The Hartz executives note that their testimony in the Robins litigation was given before the grand jury was convened. Because at the time of the Robins case, Hartz personnel apparently saw little or no "possibility of prosecution" and thus did not deem it necessary to invoke the fifth amendment, it would be harsh indeed to hold that the deposition testimony in that case waived their fifth amendment privileges here. Prior disclosure should not be held to constitute a waiver in subsequent proceedings when the reason for apprehension did not exist at the time the witness gave testimony in the first proceeding. United States v. Miranti, supra at 140.

 C-W has no basis for asserting that any new substantive testimony by Hartz executives would not further incriminate them. As this court has explained, if the initial statement is incriminating, a subsequent statement on the same subject would necessarily be further incriminating because the second statement "would corroborate the earlier statement, making it more difficult for the witness to discount the earlier statement and hence increasing the danger of conviction." E.F. Hutton & Co. v. Jupiter Development Corp., 91 F.R.D. 110, 115 (S.D.N.Y.1981) (Ward, J.). What is more, what C-W is seeking is much more than getting Lovitz and Proud merely to fill in the details of responses they made in prior depositions. Rogers v. United States, supra at 374, Camelot Group, Ltd. v. W.A. Krueger Co., supra at 1230.

 Even if, as C-W contends, the Hartz executives had given deposition testimony in civil actions after the grand jury was convened, such testimony should still not be construed as waiving their fifth amendment rights. People who testify at depositions may agree to do so shortly after a grand jury is convened, but may reasonably balk later on as they begin to appreciate the "possibility of prosecution" that may result from grand jury proceedings. It would not be fair to force witnesses to sacrifice their fifth amendment rights because of their initial failure to appreciate the gravity of a grand jury investigation. A witness in a civil case may "refuse to answer any questions about a matter already discussed, even if the facts already revealed are incriminating, as long as the answers may tend to further incriminate him," In re Master Key Litigation, supra at 294 (emphasis in original); Usery v. Brandel, 87 F.R.D. 670, 683 (W.D.Mich.1980), and, as explained above, the possibility of further incrimination certainly exists in this case.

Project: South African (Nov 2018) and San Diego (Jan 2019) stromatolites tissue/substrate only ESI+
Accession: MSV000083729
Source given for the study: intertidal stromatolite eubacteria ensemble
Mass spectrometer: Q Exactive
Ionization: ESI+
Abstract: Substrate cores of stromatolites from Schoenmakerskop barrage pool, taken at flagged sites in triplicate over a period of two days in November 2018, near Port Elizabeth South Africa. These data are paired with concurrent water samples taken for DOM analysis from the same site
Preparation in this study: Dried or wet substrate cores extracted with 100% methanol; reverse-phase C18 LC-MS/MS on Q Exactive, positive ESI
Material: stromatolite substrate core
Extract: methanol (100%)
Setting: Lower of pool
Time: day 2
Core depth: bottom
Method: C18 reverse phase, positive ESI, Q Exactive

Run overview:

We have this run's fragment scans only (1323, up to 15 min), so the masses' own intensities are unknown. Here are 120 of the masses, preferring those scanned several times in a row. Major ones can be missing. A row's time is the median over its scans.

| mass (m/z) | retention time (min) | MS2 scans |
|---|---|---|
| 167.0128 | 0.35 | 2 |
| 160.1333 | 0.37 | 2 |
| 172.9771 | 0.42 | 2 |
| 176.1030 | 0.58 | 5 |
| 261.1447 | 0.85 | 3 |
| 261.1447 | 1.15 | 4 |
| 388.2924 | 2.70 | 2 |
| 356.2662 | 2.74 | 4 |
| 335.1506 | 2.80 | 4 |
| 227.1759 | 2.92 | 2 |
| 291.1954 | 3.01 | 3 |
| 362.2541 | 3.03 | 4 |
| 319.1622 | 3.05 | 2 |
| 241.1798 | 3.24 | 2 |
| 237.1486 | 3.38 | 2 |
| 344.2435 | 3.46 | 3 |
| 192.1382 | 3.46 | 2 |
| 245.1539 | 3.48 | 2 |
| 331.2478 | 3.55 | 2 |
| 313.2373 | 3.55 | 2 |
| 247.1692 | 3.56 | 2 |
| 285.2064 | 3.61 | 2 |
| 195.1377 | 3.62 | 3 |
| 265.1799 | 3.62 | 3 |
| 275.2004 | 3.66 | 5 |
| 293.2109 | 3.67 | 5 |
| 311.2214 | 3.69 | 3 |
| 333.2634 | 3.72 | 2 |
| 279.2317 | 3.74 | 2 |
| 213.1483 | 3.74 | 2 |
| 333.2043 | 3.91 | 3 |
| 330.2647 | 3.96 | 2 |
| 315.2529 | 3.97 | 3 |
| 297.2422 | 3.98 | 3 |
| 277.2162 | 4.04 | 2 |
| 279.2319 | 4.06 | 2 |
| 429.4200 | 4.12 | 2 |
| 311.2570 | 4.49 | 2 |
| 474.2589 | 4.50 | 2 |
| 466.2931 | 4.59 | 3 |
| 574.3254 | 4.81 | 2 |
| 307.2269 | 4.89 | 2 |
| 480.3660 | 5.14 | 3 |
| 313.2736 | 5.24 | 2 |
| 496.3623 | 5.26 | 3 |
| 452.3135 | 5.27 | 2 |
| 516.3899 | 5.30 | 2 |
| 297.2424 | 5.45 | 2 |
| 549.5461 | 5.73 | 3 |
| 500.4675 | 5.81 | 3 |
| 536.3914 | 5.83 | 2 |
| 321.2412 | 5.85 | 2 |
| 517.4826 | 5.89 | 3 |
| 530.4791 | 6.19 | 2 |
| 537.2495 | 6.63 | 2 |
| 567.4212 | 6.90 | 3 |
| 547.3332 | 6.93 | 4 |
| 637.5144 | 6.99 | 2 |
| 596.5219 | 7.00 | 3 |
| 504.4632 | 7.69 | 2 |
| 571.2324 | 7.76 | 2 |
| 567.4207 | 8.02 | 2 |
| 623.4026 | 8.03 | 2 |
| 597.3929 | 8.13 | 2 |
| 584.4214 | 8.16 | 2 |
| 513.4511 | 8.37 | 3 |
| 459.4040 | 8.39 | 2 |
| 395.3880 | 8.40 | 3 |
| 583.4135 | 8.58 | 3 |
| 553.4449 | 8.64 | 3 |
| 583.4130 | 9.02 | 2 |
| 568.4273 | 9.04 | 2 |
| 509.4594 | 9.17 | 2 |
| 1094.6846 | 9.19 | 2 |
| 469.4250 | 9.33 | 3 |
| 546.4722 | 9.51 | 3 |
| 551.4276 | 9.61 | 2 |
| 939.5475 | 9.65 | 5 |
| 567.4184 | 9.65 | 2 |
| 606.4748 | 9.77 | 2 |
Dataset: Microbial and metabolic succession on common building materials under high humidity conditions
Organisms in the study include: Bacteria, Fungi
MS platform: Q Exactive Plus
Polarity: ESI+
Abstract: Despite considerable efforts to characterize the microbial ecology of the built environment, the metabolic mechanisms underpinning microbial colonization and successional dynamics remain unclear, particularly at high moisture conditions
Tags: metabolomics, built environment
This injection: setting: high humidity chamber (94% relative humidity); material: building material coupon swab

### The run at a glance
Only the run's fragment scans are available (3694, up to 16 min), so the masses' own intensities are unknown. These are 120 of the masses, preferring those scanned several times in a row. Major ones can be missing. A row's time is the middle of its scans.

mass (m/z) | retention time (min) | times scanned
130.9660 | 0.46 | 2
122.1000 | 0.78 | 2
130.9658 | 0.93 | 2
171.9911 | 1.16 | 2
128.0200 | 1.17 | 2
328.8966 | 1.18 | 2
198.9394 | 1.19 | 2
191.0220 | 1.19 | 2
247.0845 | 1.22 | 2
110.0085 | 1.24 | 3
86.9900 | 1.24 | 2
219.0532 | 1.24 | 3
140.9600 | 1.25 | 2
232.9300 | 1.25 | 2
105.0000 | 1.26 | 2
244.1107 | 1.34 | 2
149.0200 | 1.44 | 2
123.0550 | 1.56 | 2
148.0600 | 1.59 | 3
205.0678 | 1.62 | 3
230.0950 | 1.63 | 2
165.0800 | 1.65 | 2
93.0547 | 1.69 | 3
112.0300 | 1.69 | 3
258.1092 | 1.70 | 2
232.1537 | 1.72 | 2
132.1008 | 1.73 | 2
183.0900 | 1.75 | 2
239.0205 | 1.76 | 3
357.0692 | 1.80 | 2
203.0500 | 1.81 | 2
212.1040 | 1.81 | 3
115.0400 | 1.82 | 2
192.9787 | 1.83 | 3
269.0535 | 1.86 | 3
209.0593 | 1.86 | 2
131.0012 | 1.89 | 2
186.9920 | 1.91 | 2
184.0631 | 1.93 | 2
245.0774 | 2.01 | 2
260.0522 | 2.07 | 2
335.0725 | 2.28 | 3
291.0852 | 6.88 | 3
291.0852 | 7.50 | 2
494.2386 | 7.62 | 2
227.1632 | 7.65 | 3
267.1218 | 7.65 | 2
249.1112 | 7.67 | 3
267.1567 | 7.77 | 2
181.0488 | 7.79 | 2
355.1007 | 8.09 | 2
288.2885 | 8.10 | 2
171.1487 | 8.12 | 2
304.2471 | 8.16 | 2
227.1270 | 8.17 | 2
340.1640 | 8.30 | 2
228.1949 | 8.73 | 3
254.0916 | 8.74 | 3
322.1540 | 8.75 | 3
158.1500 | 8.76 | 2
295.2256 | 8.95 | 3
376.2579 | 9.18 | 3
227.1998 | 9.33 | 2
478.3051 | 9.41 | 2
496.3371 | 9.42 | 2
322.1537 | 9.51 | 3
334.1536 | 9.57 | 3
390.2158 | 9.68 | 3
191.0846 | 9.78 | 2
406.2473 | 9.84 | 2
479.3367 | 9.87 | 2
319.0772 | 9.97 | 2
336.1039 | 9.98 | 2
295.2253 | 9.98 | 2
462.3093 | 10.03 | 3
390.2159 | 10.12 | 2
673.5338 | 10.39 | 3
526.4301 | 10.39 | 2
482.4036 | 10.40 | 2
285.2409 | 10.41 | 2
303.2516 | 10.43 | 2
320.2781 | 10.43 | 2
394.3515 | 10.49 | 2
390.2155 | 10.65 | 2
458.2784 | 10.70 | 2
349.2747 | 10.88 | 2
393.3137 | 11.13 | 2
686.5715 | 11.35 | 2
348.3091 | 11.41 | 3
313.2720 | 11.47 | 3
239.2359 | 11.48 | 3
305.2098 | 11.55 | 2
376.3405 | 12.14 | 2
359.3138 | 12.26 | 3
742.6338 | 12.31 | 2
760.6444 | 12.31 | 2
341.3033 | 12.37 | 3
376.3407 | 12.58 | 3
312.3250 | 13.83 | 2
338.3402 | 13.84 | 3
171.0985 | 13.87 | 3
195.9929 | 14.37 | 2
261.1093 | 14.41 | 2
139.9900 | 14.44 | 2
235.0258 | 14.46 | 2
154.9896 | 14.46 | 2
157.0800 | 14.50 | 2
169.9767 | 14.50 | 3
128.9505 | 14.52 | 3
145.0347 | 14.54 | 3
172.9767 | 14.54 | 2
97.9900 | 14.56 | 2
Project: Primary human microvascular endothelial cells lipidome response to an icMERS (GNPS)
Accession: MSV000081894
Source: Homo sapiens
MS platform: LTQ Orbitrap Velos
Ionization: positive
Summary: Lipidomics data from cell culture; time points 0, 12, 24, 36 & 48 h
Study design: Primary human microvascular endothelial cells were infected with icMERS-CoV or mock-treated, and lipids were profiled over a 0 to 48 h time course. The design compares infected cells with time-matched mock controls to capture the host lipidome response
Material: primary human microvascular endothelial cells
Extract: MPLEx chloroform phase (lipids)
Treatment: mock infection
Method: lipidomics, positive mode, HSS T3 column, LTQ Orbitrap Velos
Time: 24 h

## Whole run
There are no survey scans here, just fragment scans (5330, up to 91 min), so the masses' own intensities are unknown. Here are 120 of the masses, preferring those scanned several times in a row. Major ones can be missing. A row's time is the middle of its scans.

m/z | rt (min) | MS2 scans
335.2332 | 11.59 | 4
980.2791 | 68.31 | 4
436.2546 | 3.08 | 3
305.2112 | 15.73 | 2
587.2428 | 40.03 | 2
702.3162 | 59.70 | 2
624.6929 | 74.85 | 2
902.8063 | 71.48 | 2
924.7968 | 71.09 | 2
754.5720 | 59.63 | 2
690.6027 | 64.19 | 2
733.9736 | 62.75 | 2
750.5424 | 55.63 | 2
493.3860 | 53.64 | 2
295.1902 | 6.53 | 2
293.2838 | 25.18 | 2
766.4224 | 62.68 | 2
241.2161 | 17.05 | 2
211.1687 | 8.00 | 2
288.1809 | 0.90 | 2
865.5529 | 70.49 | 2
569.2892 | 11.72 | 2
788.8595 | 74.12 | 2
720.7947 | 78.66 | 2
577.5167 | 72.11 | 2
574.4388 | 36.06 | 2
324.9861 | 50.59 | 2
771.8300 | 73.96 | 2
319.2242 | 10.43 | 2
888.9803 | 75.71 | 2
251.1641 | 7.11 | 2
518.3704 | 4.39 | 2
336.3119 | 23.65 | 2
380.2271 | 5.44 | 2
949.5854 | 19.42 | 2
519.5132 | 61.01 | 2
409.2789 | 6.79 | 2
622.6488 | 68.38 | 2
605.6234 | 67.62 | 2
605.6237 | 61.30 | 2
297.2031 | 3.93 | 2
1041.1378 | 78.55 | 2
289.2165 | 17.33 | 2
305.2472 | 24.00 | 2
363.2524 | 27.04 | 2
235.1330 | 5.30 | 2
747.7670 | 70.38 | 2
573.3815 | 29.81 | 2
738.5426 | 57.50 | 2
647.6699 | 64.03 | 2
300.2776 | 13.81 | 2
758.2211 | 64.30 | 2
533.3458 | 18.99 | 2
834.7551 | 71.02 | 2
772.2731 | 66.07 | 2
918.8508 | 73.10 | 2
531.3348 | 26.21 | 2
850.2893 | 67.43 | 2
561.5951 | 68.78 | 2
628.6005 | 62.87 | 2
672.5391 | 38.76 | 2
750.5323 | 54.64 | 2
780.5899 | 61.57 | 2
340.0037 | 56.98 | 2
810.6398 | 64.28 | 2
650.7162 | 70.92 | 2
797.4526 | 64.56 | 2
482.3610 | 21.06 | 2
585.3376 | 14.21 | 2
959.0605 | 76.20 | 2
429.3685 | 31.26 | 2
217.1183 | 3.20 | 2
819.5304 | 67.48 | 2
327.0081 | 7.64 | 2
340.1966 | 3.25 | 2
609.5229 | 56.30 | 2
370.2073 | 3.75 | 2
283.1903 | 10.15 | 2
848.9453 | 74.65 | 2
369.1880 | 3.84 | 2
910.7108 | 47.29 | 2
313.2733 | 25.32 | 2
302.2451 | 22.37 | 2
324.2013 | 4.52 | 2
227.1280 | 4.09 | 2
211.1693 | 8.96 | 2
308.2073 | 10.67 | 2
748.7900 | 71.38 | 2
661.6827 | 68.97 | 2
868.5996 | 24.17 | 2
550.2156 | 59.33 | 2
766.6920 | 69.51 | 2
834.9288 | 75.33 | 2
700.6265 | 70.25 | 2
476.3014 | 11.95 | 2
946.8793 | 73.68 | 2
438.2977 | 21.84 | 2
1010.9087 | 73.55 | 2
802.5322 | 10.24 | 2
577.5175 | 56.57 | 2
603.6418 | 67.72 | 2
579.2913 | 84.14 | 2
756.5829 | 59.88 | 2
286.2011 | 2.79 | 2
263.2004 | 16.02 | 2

While the court is confident that Lovitz and Proud did not waive their fifth amendment privileges, there is no justification for their more or less blanket invocation of the privilege. "As to each question to which a claim of privilege is directed, the court must determine whether the answer to that particular question would subject the witness to a 'real danger' of further crimination." Rogers v. United States, supra at 374. While the answers to many questions that C-W posed to Lovitz and Proud "could possibly" provide a link in the chain of evidence needed to prove a crime, In re Master Key Litigation, supra at 294, many of the questions that the executives refused to answer were wholly innocuous inquiries into such subjects as the basic duties and responsibilities of the two executives and whether certain individuals were employed by Hartz. Because the answers to such questions "could not possibly" provide an incriminating link in the chain of evidence, Lovitz and Proud are ordered to respond to the questions enumerated in the Appendix to this opinion.

 In order to avoid unfair surprise, C-W has asked, as part of its motion, that Hartz' top executives not be allowed to testify at trial if the court upholds their refusal to answer any of C-W's questions on fifth amendment grounds. The request seems premature. With the hundreds of volumes of depositions from the Robins litigation that C-W has received, it would be difficult to conclude at this point that the danger of unfair surprise is imminent or grave. However, if at any time before or ...